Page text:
I do wonder what folks without power and stranded due to the storm will do.  Will they choose organic milk?  Sustainable soy?  Non GMO tomatoes?

Oh, Etta!

“Lord, have mercy!  Lord, have mercy on a poor child like me!”

 

 

Rape, Murder, Mayhem, Snacks

So there I was in the basement of the Department of Transitional Assistance, a neologism worthy of Orwell, on my typical subterranean joint, listening to the poignant, distracting, horrifying, visceral narratives of the Down and Out.  It’s all very familiar territory: Why, just hours after taking body blows worthy of a boxer–mentally and emotionally speaking–I was on the phone talking to a blood relative about the segregation, round-ups, deportations, and murders he witnessed.

“I was friendly with the little girl who moved upstairs,” he said.  “Not her sister.  Anyhow, she and her father escaped the terror, but the police caught up with them and they were murdered.’

Oh, happy days!  Happy, happy days!

The last individual I saw at the DTA (Department of Transitional Assistance) tried to act in a way that he thought would convince me he was crazy: Mumbling, talking to himself, etc.  But when it came to his incarceration for manslaughter?  Clear as a bell!  I googled his name later and guess what I found?

Don’t ask.  But it was all there.

You realize, of course, that throughout the day there was not a snack in sight.

Later that evening, however, the Nigerian meal rescheduled, I pan seared a waygu burger and broiled Comte atop it.  Served with baby Yukons oven roasted and steamed baby squash, I almost felt normal again.

Close enough.

 

Dining Out and the End of Western Hegemony

I know, I’m reading your mind, right?  You woke up this morning and before tossing off the covers thought: What does it mean to dine in a world in which France no longer defines how food should look, taste, and be cooked?

Living in a town where Julia Child set the stage for decades of dreadful, unctuous, ill prepared food, where France still defines the snootsville tastes of the upper classes and those seeking affiliation with them, where gourmands know more about cheese than they do about how to roast a chicken, where…now where was I?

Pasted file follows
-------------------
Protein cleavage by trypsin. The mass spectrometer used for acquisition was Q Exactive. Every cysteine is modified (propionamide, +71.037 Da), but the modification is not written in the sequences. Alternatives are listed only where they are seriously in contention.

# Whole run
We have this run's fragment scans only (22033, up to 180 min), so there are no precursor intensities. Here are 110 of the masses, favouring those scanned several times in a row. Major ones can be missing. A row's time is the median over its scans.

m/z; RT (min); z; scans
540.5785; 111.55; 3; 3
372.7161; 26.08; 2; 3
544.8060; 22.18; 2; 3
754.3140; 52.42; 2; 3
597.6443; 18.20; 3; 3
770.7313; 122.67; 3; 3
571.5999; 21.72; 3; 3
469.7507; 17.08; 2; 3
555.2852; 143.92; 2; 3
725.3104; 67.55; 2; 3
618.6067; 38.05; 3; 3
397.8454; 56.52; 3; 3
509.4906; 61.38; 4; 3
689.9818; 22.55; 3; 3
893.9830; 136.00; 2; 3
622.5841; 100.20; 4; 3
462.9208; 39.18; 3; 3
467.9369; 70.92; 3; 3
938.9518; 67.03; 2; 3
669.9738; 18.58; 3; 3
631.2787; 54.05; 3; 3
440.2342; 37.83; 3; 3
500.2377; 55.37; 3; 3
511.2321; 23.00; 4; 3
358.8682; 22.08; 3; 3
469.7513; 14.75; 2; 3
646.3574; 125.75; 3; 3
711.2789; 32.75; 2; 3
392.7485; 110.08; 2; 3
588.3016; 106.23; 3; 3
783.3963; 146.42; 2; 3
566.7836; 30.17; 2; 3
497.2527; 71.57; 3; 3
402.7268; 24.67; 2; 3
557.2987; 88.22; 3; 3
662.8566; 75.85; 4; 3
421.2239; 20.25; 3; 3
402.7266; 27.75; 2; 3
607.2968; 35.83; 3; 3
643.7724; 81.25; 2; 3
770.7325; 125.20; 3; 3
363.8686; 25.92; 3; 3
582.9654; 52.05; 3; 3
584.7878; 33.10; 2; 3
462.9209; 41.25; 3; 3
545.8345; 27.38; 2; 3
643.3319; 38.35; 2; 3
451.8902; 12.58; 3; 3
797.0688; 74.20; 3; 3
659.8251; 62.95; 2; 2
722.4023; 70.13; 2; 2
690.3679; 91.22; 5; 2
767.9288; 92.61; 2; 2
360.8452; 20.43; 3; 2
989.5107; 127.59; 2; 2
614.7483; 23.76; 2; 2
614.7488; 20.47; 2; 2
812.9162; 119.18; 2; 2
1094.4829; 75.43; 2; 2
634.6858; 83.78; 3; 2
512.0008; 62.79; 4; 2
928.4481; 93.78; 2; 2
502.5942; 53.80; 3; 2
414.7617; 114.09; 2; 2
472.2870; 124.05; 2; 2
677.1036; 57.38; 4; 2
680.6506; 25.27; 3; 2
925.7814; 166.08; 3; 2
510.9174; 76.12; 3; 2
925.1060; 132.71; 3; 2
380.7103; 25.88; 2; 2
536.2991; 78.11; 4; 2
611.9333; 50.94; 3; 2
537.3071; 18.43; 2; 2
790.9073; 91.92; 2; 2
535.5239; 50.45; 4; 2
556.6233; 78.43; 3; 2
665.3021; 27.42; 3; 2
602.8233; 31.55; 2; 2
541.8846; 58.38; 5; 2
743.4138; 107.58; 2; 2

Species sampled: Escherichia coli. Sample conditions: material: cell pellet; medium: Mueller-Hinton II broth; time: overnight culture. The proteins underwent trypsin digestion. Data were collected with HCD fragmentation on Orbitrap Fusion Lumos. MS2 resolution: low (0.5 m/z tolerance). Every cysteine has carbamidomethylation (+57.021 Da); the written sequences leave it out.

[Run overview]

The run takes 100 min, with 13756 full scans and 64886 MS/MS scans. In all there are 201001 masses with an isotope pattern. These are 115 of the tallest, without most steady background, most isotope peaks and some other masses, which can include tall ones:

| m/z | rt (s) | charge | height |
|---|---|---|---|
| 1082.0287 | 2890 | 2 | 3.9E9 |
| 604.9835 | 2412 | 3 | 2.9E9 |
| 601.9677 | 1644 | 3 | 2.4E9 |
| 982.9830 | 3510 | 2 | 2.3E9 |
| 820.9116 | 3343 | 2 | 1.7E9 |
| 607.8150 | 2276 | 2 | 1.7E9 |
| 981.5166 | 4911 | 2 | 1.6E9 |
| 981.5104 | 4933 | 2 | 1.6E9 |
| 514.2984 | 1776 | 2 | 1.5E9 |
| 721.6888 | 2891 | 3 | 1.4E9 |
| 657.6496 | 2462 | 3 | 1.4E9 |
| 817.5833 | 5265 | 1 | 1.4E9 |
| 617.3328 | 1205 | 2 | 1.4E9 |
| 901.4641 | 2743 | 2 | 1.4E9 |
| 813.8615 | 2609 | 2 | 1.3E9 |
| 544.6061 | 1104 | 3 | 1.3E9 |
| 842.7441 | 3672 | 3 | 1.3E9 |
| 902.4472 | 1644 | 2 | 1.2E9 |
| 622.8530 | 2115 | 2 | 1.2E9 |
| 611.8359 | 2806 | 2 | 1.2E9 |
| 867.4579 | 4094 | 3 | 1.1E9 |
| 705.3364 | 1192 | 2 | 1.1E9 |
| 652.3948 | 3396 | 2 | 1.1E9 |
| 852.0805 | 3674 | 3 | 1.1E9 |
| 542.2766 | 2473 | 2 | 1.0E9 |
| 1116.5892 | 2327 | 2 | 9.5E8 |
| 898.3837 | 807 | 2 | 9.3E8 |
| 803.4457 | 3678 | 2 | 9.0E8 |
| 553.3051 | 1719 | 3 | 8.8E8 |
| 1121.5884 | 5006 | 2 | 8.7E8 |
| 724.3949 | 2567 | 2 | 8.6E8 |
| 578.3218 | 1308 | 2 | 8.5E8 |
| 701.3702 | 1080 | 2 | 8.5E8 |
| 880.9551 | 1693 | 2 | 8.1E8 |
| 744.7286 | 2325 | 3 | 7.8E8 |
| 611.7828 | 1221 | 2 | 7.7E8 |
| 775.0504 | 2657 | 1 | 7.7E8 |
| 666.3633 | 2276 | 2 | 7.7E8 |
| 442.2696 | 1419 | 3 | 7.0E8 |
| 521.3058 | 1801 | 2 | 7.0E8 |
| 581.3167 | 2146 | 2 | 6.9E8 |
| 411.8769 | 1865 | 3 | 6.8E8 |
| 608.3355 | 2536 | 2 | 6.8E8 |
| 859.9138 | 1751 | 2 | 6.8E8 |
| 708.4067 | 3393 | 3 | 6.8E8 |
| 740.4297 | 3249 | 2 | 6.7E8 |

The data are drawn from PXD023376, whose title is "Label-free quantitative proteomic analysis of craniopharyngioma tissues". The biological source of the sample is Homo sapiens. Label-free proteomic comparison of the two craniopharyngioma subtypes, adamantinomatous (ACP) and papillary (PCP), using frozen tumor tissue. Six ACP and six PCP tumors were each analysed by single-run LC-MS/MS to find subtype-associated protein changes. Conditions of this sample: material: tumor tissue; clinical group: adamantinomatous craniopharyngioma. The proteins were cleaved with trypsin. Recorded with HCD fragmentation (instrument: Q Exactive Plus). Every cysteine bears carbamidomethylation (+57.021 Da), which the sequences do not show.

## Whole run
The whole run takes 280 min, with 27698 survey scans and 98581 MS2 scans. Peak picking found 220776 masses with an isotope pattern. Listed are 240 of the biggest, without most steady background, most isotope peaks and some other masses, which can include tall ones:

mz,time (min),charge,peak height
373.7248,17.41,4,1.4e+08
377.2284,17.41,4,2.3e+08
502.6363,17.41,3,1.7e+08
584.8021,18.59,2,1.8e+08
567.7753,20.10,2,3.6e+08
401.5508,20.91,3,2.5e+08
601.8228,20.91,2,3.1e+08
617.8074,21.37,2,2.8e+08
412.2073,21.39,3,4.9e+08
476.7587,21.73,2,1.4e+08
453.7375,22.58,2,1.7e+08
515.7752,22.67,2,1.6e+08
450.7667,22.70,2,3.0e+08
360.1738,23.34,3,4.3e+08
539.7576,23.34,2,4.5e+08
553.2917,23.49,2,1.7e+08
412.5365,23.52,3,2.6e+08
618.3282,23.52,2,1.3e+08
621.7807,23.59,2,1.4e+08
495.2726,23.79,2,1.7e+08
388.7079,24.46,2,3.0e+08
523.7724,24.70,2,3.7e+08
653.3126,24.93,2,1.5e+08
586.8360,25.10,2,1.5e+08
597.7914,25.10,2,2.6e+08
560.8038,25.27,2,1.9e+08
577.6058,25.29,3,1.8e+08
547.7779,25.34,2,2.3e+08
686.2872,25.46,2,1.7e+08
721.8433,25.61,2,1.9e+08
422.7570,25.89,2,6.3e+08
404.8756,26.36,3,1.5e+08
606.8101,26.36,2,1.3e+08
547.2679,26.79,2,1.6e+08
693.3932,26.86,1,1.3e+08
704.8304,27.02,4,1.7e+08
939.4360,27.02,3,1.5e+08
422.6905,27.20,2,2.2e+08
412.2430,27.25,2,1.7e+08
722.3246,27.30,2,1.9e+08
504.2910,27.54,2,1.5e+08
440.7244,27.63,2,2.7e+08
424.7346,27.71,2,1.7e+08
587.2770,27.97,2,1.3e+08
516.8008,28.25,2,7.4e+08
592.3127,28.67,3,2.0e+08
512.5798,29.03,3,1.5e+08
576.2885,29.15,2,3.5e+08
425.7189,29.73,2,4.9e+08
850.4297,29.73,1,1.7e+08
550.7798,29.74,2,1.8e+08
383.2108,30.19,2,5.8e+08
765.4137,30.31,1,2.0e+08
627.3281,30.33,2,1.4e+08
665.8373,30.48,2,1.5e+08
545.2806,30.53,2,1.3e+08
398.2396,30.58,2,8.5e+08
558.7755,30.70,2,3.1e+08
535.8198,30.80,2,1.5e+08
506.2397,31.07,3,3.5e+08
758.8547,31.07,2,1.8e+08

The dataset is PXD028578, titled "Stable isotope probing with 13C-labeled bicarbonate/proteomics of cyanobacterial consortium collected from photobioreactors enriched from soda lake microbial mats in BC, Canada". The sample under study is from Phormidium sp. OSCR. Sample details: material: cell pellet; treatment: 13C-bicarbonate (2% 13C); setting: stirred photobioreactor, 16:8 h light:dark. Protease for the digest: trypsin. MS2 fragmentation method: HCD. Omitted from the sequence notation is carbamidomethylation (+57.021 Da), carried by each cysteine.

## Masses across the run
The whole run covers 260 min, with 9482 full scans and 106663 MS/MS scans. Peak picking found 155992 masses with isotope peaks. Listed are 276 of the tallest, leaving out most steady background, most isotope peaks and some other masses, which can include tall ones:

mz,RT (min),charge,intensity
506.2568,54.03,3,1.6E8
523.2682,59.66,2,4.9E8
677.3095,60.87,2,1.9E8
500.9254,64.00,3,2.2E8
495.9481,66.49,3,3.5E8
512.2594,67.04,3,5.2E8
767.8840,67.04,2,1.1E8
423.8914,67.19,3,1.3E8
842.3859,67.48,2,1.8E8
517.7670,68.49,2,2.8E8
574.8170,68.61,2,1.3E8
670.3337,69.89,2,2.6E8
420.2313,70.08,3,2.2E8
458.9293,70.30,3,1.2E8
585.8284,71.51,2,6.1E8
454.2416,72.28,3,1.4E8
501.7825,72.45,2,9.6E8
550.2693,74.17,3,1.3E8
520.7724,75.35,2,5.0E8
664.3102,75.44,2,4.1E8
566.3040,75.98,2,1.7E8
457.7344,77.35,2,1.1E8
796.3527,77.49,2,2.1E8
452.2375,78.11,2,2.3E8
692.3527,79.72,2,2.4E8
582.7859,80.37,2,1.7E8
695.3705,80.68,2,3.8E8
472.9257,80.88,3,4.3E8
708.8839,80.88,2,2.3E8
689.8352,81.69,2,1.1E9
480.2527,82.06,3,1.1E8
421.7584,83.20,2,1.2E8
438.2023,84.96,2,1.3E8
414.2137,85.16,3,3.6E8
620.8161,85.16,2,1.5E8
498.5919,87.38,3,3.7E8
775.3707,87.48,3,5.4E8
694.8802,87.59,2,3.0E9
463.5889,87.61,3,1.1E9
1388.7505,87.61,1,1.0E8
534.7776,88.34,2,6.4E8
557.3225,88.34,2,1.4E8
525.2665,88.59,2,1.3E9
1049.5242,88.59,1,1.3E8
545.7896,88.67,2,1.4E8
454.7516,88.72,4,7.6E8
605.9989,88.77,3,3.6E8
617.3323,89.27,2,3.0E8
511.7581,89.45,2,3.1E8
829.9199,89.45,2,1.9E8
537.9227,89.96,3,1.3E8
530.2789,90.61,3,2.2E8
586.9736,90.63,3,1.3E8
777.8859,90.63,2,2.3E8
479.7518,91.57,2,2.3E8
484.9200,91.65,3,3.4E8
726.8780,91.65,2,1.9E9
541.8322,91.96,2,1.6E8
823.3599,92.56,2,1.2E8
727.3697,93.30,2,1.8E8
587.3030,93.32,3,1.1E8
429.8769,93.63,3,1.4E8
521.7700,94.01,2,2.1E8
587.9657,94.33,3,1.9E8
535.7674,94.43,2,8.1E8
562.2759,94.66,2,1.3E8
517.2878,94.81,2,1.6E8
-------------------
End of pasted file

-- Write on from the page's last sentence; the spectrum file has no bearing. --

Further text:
Ah, the good news!

I was about to tell you the good news.

In the past few months, a number of restaurants and markets have opened in Boston and Cambridge that showcase wonderful ramen and yakitori from Japan and good Italian food.  (Italian food is a poke in the eye of the French chefs and their Escoffier deluded followers who believe that you have to play with food to know it’s there.  In contrast to that delusion, Italian food is based on exacting principles that emphasize the seasonality, regionality, and freshness of fish, pasta, legumes, mushrooms, and vegetables, which, summed up, mean: Do as little to possible to the ingredient.)  Tomorrow night I’m off to Roslindale to try Nigerian food.

In NYC?  The lead story in today’s Food section is on dumplings.

Face it: Food is a way for culture to assert itself.

So as the West continues to have its authority added to or perhaps eroded by the big world, the flavors associated with great palates will continue to come into question.

Pass the edamame, please.

 

 

72 Hours of Madcap Fun in Bustling Cambridge, Massachusetts

It’s not that I’ve been away the past few days.  No, I was caught up in the wash and then the rinse cycles followed by a stint in the dryer.  I lost a sock, I found a sock, the days get shorter, and life goes by, to paraphrase Ezra, like a mouse rustling through the tall grass.

I’m on the final edits of the book on chefs.

The script for the wine movie.

A draft of a chapter for a book on Non Resident Indians.

Page by page, paragraph by paragraph, line by line, word by word of the book on race in the 1930s.

And on top of all that, it’s a huge weekend for white people here in Cambridge, MA: The Head of the Charles!  Blonds, women passing for blond, women trying to pass for blond.  SUVs with out of state plates driven by buff guys wearing colorful cotton sweaters with pink or orange caps, strutting like bantams, and sweet in the way that people with money are sweet.  You know: Polite, har har har, and so out of sync with their surroundings, in the way they moved, that it was as if nature ought to change rather than them.

Meanwhile, in the world of food:

Bittman calls for farming without chemicals and increased yields by rotation of crops.  Why, my goodness, why didn’t farmers think of that?

 

All Riled Up!